Domestic violence is not a problem in my community.

  • Michigan State Police records from 1997 show that a woman is killed by a partner or former partner about once a week in Michigan.
  • In 1998, the Michigan State Police reported more than 5,000 victims of domestic violence in Oakland County.

Domestic violence only happens to poor women.

  • Domestic violence happens in all kinds of families and relationships. Persons of any class, culture, religion, sexual orientation, marital status, age, and sex can be victims or perpetrators of domestic violence.

Some people deserve to be hit.

  • No one deserves to be abused. Period. The only person responsible for the abuse is the abuser.
  • Physical violence, even among family members, is wrong and against the law.

Alcohol, drug abuse, stress, and mental illness cause domestic violence.

  • Alcohol use, drug use, and stress do not cause domestic violence; they may go along with domestic violence, but they do not cause the violence. Abusers often say they use these excuses for their violence. (Michigan Judicial Institute, Domestic Violence Benchbook, 1998, p. 1.6 - 1.7)
  • Generally, domestic violence happens when an abuser has learned and chooses to abuse. (Michigan Judicial Institute, Domestic Violence Benchbook, 1998, p. 1 - 5)
  • Domestic violence is rarely caused by mental illness, but it is often used as an excuse for domestic violence. (Michigan Judicial Institute, Domestic Violence Benchbook, 1998, p. 1 - 8)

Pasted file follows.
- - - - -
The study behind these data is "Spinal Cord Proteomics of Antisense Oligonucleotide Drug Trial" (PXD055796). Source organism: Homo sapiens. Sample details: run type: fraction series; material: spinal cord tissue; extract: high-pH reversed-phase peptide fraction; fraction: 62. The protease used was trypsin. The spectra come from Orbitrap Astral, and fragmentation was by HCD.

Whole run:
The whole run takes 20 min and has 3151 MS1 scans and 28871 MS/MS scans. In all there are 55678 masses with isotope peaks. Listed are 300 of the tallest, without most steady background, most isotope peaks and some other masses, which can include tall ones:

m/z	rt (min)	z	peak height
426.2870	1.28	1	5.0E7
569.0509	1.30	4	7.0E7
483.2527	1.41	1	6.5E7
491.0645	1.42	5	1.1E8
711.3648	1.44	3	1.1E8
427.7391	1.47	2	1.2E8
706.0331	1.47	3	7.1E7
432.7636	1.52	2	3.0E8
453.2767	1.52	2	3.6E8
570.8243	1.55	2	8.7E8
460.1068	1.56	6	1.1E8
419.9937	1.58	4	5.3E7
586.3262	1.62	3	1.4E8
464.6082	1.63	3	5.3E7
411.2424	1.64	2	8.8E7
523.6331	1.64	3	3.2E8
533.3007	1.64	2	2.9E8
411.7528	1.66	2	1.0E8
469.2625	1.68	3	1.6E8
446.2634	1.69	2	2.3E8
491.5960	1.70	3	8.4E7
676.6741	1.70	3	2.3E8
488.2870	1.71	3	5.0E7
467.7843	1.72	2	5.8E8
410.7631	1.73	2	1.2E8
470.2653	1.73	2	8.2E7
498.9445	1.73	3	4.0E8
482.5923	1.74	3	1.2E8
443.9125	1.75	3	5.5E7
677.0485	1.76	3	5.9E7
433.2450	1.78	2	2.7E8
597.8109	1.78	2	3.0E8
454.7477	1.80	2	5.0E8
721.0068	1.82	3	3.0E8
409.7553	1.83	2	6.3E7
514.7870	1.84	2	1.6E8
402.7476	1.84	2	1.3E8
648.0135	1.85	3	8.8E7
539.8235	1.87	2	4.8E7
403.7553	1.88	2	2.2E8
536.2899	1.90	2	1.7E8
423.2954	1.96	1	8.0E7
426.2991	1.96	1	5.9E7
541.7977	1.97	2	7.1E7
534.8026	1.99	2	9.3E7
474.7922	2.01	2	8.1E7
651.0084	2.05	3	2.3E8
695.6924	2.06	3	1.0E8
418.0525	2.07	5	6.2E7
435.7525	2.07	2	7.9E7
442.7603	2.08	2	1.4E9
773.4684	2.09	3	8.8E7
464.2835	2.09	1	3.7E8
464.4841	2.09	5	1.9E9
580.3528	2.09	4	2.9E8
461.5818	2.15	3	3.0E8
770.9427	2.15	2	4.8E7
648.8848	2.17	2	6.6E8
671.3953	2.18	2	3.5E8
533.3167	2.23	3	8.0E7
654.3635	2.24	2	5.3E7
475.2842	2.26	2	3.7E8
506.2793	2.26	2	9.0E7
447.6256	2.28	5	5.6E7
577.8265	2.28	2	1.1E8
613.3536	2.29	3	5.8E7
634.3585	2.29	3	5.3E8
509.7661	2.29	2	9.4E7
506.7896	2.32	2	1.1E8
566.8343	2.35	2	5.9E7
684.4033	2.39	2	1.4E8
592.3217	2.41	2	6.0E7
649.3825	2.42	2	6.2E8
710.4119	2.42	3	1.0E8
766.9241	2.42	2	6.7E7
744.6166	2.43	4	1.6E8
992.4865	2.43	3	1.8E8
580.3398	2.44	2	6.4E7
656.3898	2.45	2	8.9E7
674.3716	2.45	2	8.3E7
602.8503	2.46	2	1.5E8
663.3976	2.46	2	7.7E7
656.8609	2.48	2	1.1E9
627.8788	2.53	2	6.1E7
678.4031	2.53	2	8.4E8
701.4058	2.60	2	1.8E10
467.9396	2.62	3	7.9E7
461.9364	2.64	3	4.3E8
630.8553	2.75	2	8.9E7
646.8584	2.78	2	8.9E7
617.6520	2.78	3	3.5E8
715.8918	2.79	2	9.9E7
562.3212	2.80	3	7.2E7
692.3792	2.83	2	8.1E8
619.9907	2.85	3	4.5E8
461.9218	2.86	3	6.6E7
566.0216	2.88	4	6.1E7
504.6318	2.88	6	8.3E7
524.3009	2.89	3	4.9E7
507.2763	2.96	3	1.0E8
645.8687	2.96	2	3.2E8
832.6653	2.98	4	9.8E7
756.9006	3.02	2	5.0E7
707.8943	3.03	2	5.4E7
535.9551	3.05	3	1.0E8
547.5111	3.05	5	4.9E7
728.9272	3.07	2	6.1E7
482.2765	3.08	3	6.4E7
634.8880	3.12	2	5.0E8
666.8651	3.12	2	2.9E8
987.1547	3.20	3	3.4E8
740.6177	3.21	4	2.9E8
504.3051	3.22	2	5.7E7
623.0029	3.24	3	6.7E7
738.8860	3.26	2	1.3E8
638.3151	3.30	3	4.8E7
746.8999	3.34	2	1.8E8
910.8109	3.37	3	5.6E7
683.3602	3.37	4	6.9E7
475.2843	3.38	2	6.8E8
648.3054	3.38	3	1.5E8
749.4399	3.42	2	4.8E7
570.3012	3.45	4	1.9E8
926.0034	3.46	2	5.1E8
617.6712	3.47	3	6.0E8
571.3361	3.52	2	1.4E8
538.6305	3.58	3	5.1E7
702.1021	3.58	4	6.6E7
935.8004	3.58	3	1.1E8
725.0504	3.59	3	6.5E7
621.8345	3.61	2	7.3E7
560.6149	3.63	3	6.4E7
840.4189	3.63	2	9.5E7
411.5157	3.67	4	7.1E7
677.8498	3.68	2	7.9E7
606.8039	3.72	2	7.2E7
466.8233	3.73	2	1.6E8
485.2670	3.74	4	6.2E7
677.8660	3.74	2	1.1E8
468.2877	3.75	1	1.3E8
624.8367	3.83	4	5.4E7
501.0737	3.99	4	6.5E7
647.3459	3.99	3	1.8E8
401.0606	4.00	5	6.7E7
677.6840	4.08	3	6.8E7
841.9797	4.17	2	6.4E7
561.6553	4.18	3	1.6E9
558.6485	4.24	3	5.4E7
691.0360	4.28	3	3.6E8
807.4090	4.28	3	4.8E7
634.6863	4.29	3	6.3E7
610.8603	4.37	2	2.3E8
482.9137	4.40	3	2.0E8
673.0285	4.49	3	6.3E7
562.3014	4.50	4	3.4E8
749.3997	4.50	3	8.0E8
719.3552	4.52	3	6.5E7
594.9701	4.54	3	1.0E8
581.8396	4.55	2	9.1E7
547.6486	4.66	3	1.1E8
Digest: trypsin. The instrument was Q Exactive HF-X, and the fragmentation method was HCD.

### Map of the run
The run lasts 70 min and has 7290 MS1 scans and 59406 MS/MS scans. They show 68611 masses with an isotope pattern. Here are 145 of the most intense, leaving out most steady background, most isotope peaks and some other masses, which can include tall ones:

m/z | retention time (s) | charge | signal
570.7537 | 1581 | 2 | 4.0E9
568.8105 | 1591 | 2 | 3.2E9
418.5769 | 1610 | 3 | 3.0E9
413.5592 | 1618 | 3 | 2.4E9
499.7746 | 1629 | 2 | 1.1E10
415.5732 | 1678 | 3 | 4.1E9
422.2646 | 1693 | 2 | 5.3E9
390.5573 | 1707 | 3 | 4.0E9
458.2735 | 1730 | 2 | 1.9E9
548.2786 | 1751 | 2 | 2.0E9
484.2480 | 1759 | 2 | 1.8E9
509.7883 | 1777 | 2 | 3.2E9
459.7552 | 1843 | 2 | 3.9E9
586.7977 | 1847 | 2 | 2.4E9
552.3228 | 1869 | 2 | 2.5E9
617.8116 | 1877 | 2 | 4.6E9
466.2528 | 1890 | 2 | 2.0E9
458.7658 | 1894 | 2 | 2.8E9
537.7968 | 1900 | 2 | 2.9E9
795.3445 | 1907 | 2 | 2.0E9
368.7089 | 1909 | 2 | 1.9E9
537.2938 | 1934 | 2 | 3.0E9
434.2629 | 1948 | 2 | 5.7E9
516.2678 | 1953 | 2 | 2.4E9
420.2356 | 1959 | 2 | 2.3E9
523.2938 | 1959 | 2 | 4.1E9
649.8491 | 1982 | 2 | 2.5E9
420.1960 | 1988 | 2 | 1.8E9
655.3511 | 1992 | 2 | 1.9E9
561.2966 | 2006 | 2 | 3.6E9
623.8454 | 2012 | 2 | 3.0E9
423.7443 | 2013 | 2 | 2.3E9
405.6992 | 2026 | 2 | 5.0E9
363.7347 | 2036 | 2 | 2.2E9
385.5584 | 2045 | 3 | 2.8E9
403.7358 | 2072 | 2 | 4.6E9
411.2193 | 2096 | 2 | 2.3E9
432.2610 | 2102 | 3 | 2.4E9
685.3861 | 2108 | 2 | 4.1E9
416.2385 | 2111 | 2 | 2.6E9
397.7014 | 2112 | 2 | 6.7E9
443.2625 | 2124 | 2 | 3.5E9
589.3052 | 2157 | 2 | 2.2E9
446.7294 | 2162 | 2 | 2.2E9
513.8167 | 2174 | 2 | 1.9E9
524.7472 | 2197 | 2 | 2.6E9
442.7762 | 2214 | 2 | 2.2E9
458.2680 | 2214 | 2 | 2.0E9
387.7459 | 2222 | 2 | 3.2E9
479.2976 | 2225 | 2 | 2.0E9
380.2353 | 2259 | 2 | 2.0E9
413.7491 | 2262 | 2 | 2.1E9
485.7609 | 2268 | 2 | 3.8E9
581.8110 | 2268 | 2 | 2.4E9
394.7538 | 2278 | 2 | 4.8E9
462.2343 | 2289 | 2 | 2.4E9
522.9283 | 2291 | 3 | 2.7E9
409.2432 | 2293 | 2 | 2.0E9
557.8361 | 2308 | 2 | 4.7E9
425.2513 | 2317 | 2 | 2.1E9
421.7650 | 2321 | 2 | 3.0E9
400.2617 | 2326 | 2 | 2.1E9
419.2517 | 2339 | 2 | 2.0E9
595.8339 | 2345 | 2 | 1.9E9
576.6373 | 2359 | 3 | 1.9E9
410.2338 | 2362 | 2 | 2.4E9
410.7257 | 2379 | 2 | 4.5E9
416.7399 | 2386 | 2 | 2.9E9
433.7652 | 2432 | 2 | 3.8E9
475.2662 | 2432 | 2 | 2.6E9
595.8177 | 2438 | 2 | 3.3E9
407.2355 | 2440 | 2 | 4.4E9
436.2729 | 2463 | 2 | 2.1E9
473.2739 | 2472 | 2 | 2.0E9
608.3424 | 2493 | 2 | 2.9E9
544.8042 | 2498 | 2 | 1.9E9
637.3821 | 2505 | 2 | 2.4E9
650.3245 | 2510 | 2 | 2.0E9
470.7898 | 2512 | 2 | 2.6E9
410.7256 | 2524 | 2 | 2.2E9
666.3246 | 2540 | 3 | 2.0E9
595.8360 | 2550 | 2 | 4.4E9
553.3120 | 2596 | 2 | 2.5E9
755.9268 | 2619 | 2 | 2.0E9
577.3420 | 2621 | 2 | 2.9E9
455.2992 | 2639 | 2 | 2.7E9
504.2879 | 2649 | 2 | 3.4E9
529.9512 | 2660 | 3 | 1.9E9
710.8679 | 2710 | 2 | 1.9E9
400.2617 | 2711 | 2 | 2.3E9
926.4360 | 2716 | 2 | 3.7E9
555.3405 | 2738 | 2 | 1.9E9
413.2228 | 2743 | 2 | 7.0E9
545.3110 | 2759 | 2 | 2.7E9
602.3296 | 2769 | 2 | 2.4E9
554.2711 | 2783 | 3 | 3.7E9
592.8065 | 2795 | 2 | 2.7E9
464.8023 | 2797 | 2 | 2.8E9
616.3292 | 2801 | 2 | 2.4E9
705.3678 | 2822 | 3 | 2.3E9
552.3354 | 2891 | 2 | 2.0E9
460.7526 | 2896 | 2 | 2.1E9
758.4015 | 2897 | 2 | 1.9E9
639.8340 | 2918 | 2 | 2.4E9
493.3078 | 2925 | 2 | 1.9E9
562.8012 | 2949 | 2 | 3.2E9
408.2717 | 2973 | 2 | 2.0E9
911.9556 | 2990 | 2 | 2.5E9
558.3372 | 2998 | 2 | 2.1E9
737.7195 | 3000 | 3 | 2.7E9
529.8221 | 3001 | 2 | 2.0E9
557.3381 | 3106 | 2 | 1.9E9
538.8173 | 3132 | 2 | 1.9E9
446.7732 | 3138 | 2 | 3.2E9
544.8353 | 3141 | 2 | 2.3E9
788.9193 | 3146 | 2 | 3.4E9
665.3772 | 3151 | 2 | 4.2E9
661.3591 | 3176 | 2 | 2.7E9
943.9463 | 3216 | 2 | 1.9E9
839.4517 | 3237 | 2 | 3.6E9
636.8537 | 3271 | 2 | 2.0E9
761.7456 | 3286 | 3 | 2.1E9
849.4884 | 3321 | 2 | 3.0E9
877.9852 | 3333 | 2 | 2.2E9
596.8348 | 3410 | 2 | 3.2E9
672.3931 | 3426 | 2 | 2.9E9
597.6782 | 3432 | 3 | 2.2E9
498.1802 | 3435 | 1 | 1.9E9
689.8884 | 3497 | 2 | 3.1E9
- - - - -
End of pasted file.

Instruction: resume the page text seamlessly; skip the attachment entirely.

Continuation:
Domestic violence is a personal problem between a husband and a wife.

  • Domestic violence affects everyone.
  • About 1 in 3 American women have been physically or sexually abused by a husband or boyfriend at some point in their lives. (Commonwealth Fund, Health Concerns Across a Woman's Lifespan: the Commonwealth Fund 1998 Survey of Women's Health, 1999)
  • In 1996, 30% of all female murder victims were killed by their husbands or boyfriends. (Federal Bureau of Investigation, 1997)
  • 40% to 60% of men who abuse women also abuse children. (American Psychological Association, Violence and the Family, 1996)

If it were that bad, she would just leave.

  • There are many reasons why women may not leave. Not leaving does not mean that the situation is okay or that the victim want to be abused.
  • Leaving can be dangerous. The most dangerous time for a woman who is being abused is when she tries to leave. (United States Department of Justice, National Crime Victim Survey, 1995)


Do you know someone who may need your help to break the silence? Here are some points to help. 


  • —Ask if something is wrong
  • —Express concern
  • —Listen and validate
  • —Offer help
  • —Support his or her decisions



  • —Wait for him or her to come to you
  • —Judge or blame
  • —Pressure him or her
  • —Place conditions on your support

Break the silence!!!

An new informative guide from DrugRehab.com is here

National Sexual Assault Hotline.

Free. Confidential. 24/7.

Call 800-656-hope (4673)


If you are in danger, call 911, your local hotline, or the U.S. National Domestic Violence Hotline at


and TTY 1-800-787-3224.